This is part of a continuing series on Azure. For part 1, go here: Microsoft Azure: Introduction – (windowsmanagementexperts.com)
This article will focus on Azure Automation. This takes the form of Runbooks, which are very similar conceptually to System Center Orchestrator. There isn’t quite as much customization available, but the concepts are similar. This post will serve to educate you a little on the user interface. We will not be actually building a Runbook here.
Before beginning, you will need to create an Azure run as account. This account will execute the runbook. This step also requires a resource group. You can create one specifically for runbooks, or use one that you already have.
There are two types of Azure Automation runbooks – graphical and PowerShell. With graphical, you get a nice pretty GUI to work from. With PowerShell, you are basically typing a PowerShell script. Here is what the PowerShell version looks like:
With this setup, you can automate about anything that you can write a script for. You can even use the left column to search for cmdlets.
Create a graphical runbook by giving it a name and selecting “Graphical Runbook”.
After creation, it automatically opens to the “Edit” screen. From here, you can select what to add. You can insert cmdlets, other runbooks, assets, or different functions of runbook control. I’m going to add the add-azureaccount cmdlet:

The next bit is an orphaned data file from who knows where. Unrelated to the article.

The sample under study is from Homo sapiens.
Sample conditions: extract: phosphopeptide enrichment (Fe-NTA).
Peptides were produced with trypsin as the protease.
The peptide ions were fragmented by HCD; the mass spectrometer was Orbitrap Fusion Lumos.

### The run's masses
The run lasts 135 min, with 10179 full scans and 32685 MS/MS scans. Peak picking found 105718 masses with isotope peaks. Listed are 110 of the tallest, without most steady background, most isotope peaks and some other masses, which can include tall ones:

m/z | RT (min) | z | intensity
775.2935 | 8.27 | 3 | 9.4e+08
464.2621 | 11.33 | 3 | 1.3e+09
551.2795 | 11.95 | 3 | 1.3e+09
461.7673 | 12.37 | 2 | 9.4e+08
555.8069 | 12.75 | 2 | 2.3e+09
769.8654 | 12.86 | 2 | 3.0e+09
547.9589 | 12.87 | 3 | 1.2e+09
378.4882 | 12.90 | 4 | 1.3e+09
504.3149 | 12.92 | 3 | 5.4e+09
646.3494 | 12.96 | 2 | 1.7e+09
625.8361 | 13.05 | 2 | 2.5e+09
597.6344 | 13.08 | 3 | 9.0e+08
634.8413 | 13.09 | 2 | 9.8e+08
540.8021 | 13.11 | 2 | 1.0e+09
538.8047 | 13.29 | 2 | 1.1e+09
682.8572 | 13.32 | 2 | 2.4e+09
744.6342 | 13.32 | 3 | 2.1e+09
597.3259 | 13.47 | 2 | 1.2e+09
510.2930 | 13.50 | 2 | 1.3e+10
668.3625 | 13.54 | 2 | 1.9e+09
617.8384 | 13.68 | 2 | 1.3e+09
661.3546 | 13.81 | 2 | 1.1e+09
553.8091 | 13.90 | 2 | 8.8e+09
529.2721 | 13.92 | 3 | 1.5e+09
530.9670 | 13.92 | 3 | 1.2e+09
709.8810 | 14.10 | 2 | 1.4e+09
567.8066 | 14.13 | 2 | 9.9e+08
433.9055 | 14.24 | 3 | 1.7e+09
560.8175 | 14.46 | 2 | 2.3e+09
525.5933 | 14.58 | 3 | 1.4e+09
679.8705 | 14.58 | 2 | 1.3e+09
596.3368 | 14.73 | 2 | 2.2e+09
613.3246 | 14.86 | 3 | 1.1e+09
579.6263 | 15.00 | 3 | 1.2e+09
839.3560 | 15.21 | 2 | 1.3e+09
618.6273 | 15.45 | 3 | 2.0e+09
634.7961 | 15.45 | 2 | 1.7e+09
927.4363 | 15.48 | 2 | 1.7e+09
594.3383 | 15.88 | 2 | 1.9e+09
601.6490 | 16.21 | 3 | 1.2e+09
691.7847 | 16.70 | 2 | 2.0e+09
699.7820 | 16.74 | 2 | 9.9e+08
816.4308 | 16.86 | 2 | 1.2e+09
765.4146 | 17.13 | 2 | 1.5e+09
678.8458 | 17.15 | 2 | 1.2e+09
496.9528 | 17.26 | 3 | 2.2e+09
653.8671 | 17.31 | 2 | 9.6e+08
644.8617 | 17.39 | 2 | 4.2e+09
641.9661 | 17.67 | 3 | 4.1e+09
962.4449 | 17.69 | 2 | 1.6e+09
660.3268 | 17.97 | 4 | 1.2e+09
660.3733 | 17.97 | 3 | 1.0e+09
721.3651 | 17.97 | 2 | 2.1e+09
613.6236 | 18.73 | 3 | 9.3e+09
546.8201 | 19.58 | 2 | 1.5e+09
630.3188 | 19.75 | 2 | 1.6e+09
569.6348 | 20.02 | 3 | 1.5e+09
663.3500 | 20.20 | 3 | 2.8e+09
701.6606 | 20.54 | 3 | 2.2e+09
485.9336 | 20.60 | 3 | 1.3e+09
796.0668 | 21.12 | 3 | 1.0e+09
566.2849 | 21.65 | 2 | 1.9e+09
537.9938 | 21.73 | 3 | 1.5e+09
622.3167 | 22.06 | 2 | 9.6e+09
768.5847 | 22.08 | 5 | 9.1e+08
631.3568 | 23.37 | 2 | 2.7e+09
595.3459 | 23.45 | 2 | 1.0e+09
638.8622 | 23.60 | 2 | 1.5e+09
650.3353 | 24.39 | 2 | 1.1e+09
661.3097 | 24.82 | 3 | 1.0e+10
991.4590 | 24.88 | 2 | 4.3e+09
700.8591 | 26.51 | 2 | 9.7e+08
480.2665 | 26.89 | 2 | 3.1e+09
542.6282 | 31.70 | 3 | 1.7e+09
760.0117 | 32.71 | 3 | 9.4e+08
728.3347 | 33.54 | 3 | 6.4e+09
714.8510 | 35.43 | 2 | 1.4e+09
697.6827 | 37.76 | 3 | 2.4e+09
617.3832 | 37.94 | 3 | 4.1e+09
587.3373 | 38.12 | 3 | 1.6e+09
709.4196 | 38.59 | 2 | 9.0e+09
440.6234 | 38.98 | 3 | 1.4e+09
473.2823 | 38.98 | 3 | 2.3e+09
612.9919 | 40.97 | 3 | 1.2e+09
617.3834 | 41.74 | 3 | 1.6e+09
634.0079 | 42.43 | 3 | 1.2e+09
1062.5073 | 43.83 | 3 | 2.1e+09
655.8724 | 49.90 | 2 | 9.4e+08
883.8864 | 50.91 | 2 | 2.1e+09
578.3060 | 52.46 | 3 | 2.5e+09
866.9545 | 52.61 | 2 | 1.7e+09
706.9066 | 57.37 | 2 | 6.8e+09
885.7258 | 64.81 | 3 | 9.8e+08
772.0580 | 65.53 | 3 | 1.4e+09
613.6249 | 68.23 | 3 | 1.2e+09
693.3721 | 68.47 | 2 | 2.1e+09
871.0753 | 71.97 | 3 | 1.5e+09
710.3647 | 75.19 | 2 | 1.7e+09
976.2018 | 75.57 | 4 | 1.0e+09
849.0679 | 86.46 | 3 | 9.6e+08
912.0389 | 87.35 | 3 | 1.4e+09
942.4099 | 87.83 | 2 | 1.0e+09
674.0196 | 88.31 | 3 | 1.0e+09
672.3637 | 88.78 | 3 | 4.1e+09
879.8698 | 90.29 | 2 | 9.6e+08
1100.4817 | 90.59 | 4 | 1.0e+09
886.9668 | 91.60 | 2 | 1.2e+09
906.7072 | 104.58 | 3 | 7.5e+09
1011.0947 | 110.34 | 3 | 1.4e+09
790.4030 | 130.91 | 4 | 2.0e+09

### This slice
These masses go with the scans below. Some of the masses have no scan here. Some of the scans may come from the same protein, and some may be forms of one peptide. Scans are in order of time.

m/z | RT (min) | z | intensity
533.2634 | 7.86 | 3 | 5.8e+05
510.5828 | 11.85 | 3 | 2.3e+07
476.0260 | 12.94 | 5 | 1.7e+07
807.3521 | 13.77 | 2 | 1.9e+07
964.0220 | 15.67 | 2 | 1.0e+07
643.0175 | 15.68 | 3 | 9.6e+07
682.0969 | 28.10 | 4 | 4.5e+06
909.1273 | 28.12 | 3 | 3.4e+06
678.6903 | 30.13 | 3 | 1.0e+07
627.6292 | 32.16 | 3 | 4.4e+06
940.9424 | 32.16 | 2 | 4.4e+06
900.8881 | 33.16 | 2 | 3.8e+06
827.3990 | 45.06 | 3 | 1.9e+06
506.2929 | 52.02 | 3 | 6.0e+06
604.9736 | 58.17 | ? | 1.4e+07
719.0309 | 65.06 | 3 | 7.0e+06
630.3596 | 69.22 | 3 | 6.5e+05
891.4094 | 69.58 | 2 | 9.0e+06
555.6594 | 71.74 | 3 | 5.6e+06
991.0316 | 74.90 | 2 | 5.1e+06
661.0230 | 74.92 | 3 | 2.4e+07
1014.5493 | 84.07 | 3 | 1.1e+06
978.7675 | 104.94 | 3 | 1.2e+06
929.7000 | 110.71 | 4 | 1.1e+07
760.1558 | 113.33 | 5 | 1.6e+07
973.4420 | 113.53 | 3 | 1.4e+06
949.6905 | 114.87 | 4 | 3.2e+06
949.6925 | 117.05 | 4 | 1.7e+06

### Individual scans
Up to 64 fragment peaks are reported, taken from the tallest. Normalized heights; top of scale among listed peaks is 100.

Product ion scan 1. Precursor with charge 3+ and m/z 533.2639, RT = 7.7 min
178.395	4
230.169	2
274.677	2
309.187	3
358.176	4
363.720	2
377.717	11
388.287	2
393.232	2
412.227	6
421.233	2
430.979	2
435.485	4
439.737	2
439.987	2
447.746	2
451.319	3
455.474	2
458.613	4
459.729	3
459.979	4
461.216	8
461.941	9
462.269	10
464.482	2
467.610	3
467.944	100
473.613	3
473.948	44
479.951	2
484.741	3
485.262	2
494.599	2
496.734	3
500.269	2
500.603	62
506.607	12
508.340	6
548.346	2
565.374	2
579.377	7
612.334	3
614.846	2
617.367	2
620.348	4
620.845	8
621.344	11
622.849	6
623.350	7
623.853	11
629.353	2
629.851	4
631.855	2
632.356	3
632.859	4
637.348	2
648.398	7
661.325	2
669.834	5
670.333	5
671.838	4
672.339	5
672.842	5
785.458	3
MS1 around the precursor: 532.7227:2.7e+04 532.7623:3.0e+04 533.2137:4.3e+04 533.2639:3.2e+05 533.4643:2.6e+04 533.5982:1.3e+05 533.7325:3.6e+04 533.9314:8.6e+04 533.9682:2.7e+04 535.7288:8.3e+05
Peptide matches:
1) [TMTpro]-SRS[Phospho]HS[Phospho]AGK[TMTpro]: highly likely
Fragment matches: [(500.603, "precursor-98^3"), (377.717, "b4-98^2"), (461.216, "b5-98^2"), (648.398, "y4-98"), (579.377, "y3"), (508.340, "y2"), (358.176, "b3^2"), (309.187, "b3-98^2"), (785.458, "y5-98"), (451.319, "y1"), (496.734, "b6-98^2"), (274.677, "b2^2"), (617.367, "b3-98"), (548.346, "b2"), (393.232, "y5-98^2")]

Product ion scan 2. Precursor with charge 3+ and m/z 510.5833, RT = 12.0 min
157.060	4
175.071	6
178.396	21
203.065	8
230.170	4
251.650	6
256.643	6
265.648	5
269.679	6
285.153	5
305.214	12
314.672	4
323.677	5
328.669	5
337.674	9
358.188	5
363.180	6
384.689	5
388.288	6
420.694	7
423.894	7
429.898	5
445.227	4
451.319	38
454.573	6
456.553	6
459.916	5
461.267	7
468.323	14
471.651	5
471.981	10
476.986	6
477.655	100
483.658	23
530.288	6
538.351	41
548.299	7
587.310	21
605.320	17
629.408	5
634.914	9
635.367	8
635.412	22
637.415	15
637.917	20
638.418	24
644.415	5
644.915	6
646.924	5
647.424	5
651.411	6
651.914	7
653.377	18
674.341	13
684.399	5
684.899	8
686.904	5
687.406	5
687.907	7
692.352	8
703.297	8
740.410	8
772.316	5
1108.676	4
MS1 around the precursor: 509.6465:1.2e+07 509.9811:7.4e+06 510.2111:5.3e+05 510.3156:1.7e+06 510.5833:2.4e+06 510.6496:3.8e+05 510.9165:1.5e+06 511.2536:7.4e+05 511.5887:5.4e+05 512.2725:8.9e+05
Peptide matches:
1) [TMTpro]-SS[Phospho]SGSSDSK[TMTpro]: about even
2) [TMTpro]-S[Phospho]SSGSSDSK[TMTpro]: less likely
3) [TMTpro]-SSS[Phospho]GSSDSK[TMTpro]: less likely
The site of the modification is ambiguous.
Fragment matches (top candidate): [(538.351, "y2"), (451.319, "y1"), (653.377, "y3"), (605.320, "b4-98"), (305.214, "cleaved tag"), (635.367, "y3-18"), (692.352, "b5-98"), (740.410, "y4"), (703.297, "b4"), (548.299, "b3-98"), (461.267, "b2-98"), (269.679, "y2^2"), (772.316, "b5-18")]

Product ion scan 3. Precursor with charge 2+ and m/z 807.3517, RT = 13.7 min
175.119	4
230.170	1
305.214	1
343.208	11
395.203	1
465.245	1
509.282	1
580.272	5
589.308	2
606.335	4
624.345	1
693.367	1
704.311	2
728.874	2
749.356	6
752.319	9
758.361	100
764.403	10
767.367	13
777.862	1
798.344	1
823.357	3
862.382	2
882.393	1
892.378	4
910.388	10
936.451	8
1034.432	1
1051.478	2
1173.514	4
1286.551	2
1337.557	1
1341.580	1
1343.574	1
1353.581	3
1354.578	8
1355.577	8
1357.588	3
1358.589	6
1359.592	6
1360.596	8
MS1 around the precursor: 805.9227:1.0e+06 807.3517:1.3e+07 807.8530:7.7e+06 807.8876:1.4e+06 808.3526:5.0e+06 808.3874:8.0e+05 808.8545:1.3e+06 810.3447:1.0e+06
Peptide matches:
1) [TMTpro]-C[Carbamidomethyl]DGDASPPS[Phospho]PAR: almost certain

Once added, you get a new pane on the right:
This pane is where you define the parameters for this cmdlet. You must configure the parameters in the first box:
Once I select User for the right pane, I get the parameters in the middle. Once I select credential, I get the available data sources to choose from. This will be different depending on the cmdlet and parameter that you choose.
After filling in your parameters, you will have a runbook that will automate your processes. You can now publish it.
If we go all the way back to the beginning, there’s another option called Schedules. This will be greyed out until you publish your runbook.
If click all the way the panes that show up, you can create a new schedule:
Now you have created a runbook that will execute on your schedule.
All content provided on this blog is for information purposes only. Windows Management Experts, Inc makes no representation as to accuracy or completeness of any information on this site. Windows Management Experts, Inc will not be liable for any errors or omission in this information nor for the availability of this information. It is highly recommended that you consult one of our technical consultants, should you need any further assistance.